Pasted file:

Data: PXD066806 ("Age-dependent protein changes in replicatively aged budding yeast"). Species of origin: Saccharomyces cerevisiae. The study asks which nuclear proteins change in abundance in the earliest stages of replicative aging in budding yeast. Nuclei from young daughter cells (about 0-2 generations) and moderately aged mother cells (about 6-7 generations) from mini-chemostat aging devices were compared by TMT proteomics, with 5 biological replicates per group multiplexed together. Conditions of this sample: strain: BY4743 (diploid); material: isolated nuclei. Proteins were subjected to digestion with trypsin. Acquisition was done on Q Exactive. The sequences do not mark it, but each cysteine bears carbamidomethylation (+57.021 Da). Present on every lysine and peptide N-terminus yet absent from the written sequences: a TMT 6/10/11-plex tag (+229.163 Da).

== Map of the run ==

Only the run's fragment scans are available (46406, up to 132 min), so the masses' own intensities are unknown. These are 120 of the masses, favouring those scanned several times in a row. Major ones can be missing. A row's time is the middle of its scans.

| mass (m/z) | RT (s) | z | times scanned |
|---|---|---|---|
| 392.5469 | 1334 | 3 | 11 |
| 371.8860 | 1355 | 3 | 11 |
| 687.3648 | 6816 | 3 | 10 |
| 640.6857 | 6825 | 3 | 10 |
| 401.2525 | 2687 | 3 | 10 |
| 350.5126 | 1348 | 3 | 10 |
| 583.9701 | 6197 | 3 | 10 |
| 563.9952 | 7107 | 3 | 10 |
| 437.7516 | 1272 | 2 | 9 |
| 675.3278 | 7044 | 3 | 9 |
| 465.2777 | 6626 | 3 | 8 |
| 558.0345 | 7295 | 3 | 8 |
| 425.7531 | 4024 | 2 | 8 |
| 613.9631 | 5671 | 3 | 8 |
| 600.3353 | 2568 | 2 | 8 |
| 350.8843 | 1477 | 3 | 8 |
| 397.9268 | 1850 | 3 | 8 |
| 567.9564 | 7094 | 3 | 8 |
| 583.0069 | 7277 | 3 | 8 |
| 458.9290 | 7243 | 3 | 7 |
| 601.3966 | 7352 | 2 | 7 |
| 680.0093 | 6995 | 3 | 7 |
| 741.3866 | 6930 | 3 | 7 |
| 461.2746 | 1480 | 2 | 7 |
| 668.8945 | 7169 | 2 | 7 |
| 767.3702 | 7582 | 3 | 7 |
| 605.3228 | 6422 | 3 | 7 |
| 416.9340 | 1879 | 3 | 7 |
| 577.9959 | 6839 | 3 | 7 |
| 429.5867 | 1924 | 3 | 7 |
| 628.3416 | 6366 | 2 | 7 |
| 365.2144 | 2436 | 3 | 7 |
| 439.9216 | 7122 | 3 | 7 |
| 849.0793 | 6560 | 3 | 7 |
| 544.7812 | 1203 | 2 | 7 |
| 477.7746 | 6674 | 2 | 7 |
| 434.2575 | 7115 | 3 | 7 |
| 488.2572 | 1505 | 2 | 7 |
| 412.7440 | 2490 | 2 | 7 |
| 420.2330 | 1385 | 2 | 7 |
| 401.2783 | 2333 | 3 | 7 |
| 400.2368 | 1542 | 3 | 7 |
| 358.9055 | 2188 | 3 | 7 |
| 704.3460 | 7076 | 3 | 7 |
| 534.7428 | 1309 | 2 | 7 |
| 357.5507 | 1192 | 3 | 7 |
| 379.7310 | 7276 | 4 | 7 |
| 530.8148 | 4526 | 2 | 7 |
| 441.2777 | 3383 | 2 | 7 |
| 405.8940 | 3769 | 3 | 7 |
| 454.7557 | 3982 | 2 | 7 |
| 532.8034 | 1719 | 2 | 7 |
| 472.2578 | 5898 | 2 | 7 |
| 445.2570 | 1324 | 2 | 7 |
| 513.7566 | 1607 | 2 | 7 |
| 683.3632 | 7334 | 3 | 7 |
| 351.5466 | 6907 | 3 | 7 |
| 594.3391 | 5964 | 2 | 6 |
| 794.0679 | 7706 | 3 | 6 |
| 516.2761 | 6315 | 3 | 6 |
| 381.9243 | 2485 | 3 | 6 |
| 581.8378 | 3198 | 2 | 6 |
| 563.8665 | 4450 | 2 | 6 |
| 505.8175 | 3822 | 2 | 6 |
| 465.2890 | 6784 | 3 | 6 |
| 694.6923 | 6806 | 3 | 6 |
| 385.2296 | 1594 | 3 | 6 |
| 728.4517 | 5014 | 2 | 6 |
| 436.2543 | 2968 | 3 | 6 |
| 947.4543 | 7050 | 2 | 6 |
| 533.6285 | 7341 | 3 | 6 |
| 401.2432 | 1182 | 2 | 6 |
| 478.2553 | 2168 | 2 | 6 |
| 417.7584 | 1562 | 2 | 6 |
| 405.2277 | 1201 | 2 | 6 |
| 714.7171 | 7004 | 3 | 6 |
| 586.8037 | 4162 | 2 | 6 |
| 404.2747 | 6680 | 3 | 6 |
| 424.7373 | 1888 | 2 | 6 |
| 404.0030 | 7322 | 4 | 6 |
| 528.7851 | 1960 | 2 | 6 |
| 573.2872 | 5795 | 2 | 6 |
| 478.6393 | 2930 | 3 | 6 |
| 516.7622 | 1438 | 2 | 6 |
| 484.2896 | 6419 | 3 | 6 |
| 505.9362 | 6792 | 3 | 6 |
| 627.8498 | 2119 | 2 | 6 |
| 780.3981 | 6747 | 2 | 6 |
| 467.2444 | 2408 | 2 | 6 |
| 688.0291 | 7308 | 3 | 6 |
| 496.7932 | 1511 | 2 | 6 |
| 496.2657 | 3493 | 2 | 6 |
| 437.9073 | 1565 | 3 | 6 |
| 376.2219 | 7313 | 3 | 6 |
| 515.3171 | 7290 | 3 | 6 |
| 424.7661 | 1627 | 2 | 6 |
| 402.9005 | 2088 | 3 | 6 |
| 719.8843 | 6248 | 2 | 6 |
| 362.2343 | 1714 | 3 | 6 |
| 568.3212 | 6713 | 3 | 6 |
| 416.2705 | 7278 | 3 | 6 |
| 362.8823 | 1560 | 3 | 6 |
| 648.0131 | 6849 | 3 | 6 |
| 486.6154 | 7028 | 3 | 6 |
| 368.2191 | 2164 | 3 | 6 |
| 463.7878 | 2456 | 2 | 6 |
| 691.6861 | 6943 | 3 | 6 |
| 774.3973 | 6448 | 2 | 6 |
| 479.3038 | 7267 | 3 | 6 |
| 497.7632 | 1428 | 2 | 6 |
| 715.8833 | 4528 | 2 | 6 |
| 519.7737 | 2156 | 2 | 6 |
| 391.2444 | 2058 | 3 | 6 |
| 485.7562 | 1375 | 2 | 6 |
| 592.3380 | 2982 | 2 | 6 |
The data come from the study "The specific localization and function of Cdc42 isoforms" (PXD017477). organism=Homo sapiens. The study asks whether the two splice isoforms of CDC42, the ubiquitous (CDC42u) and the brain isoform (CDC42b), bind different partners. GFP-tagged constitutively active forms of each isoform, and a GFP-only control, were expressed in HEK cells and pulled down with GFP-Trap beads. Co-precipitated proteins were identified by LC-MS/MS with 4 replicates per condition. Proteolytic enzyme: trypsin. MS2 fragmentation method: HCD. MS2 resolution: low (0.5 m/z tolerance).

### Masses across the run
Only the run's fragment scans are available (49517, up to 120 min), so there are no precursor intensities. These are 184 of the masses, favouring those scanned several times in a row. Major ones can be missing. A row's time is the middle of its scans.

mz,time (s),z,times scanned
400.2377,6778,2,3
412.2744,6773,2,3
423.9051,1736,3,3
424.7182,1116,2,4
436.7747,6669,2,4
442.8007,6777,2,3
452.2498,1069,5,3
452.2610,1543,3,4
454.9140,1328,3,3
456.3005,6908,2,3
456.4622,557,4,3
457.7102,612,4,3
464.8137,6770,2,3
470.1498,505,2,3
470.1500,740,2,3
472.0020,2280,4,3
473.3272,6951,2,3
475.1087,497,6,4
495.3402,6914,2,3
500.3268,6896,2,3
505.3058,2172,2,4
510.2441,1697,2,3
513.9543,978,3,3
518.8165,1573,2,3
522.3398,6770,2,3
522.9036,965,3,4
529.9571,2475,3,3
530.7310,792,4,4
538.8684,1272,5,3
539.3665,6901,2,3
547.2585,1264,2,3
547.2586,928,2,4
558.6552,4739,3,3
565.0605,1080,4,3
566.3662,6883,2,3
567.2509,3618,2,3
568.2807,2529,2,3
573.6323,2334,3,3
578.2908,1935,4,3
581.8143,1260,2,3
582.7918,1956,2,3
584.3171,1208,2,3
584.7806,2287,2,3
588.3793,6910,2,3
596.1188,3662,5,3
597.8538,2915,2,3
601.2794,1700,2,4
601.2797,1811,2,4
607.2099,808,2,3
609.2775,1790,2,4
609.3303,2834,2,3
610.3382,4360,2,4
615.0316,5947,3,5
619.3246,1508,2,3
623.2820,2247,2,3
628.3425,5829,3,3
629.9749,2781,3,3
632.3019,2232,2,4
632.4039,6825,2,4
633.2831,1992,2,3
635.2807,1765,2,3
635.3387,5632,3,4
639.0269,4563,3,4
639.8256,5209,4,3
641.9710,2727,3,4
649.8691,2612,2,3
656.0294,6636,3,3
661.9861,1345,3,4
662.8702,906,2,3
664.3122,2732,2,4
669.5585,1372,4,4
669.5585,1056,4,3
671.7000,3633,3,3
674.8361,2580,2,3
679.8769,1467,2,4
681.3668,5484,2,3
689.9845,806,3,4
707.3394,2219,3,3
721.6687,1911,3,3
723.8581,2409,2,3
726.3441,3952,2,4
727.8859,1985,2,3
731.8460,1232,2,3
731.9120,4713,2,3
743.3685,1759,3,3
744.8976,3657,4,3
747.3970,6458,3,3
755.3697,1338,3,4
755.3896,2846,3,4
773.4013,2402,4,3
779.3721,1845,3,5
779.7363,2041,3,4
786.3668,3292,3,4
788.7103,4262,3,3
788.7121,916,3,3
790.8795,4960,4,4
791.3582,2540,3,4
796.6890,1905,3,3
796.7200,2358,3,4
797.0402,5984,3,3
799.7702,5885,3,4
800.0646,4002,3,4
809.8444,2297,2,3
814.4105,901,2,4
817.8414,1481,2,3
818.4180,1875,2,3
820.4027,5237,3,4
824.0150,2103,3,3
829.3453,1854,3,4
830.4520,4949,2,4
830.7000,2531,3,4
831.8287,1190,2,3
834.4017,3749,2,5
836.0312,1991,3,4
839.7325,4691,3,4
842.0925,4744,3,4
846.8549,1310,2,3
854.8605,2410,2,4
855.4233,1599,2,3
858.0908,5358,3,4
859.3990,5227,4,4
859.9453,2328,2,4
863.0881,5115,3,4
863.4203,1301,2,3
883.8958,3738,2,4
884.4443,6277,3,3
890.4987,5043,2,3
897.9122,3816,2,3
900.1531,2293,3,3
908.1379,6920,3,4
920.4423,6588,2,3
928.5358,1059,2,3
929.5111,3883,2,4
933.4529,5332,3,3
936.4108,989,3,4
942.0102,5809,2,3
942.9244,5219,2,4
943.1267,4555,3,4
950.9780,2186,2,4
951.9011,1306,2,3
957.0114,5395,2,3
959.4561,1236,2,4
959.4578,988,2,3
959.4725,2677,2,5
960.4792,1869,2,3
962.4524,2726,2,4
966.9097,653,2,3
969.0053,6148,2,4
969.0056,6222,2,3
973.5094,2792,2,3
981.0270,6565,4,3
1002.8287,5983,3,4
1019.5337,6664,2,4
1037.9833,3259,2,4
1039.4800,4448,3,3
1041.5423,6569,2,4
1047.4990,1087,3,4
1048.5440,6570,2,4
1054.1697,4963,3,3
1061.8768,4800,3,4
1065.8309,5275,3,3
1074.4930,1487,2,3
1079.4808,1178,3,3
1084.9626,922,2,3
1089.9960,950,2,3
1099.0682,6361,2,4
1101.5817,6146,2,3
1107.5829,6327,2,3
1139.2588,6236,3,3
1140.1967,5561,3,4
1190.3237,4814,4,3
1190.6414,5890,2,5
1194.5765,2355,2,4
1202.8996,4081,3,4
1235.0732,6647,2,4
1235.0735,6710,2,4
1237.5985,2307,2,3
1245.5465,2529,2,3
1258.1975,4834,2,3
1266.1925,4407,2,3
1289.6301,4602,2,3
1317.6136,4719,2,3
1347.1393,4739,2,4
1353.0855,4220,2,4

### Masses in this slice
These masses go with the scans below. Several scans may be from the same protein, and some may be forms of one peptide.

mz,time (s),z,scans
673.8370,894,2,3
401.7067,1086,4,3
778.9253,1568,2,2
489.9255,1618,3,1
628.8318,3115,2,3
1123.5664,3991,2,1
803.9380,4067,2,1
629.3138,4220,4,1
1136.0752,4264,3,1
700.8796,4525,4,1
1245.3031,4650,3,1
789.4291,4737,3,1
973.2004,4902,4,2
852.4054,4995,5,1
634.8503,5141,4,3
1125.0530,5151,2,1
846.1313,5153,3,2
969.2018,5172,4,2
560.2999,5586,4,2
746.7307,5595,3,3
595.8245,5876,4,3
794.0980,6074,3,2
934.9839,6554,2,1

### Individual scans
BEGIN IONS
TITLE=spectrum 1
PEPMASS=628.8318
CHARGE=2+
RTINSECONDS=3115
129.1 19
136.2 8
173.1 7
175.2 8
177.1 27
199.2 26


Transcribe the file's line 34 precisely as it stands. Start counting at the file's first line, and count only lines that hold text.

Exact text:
| 577.9959 | 6839 | 3 | 7 |